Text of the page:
Times were tough in this area when food had to be hunted or gathered, clothing had to be made by hand, and disease was rampant and treated only with primitive methods. Plenty of people were starving in the late 1880s due to a variety of influences.
There was a shortage of game after the fur trade had been ramped up for several years. Even small species like rabbits, a staple food for local Beaver people, were in decline. Berries may have been harvested by visiting groups that branched out with the aid of dogsleds, or there might have been a poor crop; in any case, dried saskatoons and wild cranberries weren’t much sustenance in the middle of winter without some meat to go with them. In the winters of 1887 and 1888 native women and children were taken to Lesser Slave Lake to be fed by the Hudson Bay Company, but that barely alleviated the problem.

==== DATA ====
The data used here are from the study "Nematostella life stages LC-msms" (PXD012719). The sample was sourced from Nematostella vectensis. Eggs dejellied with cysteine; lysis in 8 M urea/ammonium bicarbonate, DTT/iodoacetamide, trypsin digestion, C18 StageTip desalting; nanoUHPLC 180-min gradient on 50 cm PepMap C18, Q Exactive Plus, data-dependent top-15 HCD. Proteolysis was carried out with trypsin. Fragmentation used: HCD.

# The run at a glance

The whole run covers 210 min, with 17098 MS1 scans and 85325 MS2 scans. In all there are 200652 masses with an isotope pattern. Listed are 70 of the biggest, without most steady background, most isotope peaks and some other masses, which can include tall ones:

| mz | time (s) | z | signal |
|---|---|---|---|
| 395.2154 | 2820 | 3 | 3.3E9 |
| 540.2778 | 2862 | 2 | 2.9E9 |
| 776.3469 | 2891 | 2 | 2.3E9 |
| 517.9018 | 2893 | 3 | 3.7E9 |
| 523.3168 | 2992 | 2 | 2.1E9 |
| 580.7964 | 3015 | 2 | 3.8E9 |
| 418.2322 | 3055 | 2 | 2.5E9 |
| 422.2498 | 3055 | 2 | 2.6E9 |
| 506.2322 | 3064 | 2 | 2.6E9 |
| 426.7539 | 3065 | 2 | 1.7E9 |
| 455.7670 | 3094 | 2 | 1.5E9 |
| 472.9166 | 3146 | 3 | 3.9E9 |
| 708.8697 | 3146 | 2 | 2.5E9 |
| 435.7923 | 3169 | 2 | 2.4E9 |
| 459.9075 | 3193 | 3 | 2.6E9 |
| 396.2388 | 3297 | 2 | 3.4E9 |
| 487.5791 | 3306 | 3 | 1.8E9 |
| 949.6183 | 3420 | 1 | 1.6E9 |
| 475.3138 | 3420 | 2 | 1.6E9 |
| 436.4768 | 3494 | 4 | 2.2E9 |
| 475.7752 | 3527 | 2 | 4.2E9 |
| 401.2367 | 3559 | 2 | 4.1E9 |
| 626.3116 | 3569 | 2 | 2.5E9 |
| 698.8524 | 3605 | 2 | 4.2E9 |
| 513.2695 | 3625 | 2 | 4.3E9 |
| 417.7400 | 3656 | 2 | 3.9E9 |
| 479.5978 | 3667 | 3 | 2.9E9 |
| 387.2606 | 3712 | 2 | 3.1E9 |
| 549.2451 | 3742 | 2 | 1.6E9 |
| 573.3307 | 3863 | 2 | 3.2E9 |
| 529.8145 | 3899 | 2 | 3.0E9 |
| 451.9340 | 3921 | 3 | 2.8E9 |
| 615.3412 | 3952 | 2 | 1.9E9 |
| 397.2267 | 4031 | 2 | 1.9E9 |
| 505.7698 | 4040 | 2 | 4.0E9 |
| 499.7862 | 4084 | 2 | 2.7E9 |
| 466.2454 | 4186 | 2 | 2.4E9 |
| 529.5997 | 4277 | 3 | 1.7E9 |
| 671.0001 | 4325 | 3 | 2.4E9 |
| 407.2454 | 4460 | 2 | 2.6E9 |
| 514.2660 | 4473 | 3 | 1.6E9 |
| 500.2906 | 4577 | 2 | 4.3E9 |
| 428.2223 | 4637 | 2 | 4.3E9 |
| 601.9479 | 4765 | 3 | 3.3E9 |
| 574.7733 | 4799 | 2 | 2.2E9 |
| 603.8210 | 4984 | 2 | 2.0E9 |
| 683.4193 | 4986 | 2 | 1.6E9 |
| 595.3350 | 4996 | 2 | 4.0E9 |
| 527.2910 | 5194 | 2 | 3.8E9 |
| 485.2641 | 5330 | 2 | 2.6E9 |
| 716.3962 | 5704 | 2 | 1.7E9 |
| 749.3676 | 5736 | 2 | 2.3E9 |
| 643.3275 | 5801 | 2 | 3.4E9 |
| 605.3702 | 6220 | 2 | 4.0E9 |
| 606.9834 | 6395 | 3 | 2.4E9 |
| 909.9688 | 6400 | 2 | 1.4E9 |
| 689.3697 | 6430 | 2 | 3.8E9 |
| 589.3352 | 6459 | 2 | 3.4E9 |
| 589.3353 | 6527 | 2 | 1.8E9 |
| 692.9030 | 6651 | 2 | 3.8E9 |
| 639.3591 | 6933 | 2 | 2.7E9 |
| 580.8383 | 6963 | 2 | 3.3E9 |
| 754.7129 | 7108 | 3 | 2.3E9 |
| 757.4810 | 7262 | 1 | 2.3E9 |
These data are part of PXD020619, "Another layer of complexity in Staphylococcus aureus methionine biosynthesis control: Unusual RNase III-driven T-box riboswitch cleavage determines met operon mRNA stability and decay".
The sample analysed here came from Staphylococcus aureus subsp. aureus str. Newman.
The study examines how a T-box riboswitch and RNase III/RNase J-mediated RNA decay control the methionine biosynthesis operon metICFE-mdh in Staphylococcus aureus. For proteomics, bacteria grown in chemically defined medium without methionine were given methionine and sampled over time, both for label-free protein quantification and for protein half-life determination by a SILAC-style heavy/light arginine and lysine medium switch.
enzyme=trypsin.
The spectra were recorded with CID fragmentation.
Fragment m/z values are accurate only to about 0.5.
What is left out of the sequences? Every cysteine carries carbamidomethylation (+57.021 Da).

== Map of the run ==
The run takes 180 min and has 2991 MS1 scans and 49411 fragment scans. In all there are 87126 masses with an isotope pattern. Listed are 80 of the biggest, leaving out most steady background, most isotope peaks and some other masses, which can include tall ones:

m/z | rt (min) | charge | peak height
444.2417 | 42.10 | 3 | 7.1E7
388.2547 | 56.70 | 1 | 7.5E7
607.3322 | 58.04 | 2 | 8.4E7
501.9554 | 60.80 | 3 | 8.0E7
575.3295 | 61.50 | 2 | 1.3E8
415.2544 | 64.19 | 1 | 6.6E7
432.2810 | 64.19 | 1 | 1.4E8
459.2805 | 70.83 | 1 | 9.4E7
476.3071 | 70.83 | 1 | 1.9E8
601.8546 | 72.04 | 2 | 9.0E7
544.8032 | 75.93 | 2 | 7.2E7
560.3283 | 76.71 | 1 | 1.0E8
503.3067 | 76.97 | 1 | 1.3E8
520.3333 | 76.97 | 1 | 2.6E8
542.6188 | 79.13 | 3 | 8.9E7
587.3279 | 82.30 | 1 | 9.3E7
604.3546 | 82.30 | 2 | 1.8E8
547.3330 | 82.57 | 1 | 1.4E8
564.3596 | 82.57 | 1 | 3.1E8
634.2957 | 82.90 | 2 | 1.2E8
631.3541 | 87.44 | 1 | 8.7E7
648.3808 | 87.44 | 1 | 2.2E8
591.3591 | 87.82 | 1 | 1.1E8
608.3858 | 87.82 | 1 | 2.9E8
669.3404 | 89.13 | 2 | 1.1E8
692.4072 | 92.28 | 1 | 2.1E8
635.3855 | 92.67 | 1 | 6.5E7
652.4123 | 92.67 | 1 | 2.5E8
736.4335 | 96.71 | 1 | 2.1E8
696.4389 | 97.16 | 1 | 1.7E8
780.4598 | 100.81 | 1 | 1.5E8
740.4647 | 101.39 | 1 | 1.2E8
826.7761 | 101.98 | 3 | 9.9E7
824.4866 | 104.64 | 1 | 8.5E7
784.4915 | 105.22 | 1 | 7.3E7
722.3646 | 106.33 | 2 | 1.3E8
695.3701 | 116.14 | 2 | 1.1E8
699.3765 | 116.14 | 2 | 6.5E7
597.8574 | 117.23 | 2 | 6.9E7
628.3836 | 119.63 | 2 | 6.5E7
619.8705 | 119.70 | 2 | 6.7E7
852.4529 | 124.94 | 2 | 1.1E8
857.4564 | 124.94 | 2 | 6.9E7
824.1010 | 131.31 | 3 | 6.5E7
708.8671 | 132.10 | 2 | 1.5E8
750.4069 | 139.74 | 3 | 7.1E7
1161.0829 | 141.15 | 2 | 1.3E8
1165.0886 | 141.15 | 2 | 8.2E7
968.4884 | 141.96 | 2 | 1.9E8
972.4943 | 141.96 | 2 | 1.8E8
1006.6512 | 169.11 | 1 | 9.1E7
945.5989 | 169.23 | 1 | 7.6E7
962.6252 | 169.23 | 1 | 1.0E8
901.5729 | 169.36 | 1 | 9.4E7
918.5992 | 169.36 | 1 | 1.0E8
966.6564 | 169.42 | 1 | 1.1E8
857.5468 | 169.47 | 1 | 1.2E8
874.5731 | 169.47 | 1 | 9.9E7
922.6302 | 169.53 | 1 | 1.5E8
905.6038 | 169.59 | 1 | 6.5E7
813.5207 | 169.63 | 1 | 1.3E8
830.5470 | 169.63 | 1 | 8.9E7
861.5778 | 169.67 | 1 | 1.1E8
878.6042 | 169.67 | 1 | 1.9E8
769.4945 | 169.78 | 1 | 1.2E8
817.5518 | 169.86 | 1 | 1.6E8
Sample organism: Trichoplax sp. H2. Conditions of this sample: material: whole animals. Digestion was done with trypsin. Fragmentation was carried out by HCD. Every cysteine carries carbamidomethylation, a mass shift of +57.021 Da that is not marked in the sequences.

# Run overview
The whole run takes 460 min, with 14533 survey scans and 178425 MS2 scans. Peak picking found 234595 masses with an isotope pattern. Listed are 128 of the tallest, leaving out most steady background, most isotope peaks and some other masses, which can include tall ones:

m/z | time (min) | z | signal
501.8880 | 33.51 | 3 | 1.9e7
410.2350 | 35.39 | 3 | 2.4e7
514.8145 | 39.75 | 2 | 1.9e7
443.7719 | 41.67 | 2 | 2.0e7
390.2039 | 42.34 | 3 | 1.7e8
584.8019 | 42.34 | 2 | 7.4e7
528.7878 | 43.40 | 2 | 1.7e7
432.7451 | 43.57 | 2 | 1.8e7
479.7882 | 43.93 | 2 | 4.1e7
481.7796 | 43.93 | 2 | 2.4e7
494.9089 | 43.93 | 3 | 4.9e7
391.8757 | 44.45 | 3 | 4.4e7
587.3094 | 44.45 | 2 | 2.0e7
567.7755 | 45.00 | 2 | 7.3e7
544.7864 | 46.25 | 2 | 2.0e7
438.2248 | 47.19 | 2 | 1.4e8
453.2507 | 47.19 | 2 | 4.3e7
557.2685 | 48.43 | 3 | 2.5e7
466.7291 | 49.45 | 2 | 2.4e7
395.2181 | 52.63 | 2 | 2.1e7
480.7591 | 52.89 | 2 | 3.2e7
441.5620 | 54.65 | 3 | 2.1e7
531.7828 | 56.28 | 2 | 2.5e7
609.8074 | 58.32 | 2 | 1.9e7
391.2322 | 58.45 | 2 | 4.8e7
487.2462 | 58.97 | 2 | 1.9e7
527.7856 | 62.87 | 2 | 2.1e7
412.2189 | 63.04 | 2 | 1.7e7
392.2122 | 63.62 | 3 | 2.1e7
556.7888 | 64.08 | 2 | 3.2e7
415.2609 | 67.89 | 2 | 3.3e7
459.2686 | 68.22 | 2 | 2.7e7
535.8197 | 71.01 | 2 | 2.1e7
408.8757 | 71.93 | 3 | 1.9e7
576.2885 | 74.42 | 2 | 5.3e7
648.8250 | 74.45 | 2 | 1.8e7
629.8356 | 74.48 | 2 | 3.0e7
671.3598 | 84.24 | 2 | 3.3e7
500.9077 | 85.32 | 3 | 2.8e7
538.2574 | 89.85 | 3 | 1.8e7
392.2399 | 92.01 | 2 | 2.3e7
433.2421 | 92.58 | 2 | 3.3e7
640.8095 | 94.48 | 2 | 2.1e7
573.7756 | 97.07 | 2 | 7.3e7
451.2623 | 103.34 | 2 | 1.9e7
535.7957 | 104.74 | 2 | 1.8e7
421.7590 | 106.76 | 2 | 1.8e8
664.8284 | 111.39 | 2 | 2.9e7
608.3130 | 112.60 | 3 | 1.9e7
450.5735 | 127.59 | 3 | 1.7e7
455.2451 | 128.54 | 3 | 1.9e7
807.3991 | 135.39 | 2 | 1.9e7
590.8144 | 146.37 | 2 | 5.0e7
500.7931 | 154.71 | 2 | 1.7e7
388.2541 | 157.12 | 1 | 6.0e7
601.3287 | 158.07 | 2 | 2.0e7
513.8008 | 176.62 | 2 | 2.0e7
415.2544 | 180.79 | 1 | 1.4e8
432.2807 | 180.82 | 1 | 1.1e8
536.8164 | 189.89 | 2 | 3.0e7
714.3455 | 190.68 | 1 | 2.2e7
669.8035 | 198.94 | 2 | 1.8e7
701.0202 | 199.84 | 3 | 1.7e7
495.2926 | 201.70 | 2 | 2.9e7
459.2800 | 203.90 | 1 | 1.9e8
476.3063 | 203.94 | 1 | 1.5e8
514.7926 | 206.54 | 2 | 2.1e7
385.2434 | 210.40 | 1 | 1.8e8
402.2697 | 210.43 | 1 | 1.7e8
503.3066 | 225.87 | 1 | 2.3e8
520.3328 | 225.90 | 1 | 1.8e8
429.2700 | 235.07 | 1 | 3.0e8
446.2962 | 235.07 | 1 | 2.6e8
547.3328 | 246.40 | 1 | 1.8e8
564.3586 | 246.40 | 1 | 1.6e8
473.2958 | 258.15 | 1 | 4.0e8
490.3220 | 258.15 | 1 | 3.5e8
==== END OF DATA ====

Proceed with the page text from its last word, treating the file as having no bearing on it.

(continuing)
Then an anonymous donor in England gave 100 pounds of canned meat to Alfred Garrioch at the Dunvegan Mission. He mixed it into a soup with cabbage, rice, flour, and potatoes from the Mission garden and served it to all who came. Garrioch recorded the donation and the establishment of the first soup kitchen in the Peace Country in a letter dated 1888. He did not record how the anonymous donor might have known that the people of the Dunvegan region were in such trouble.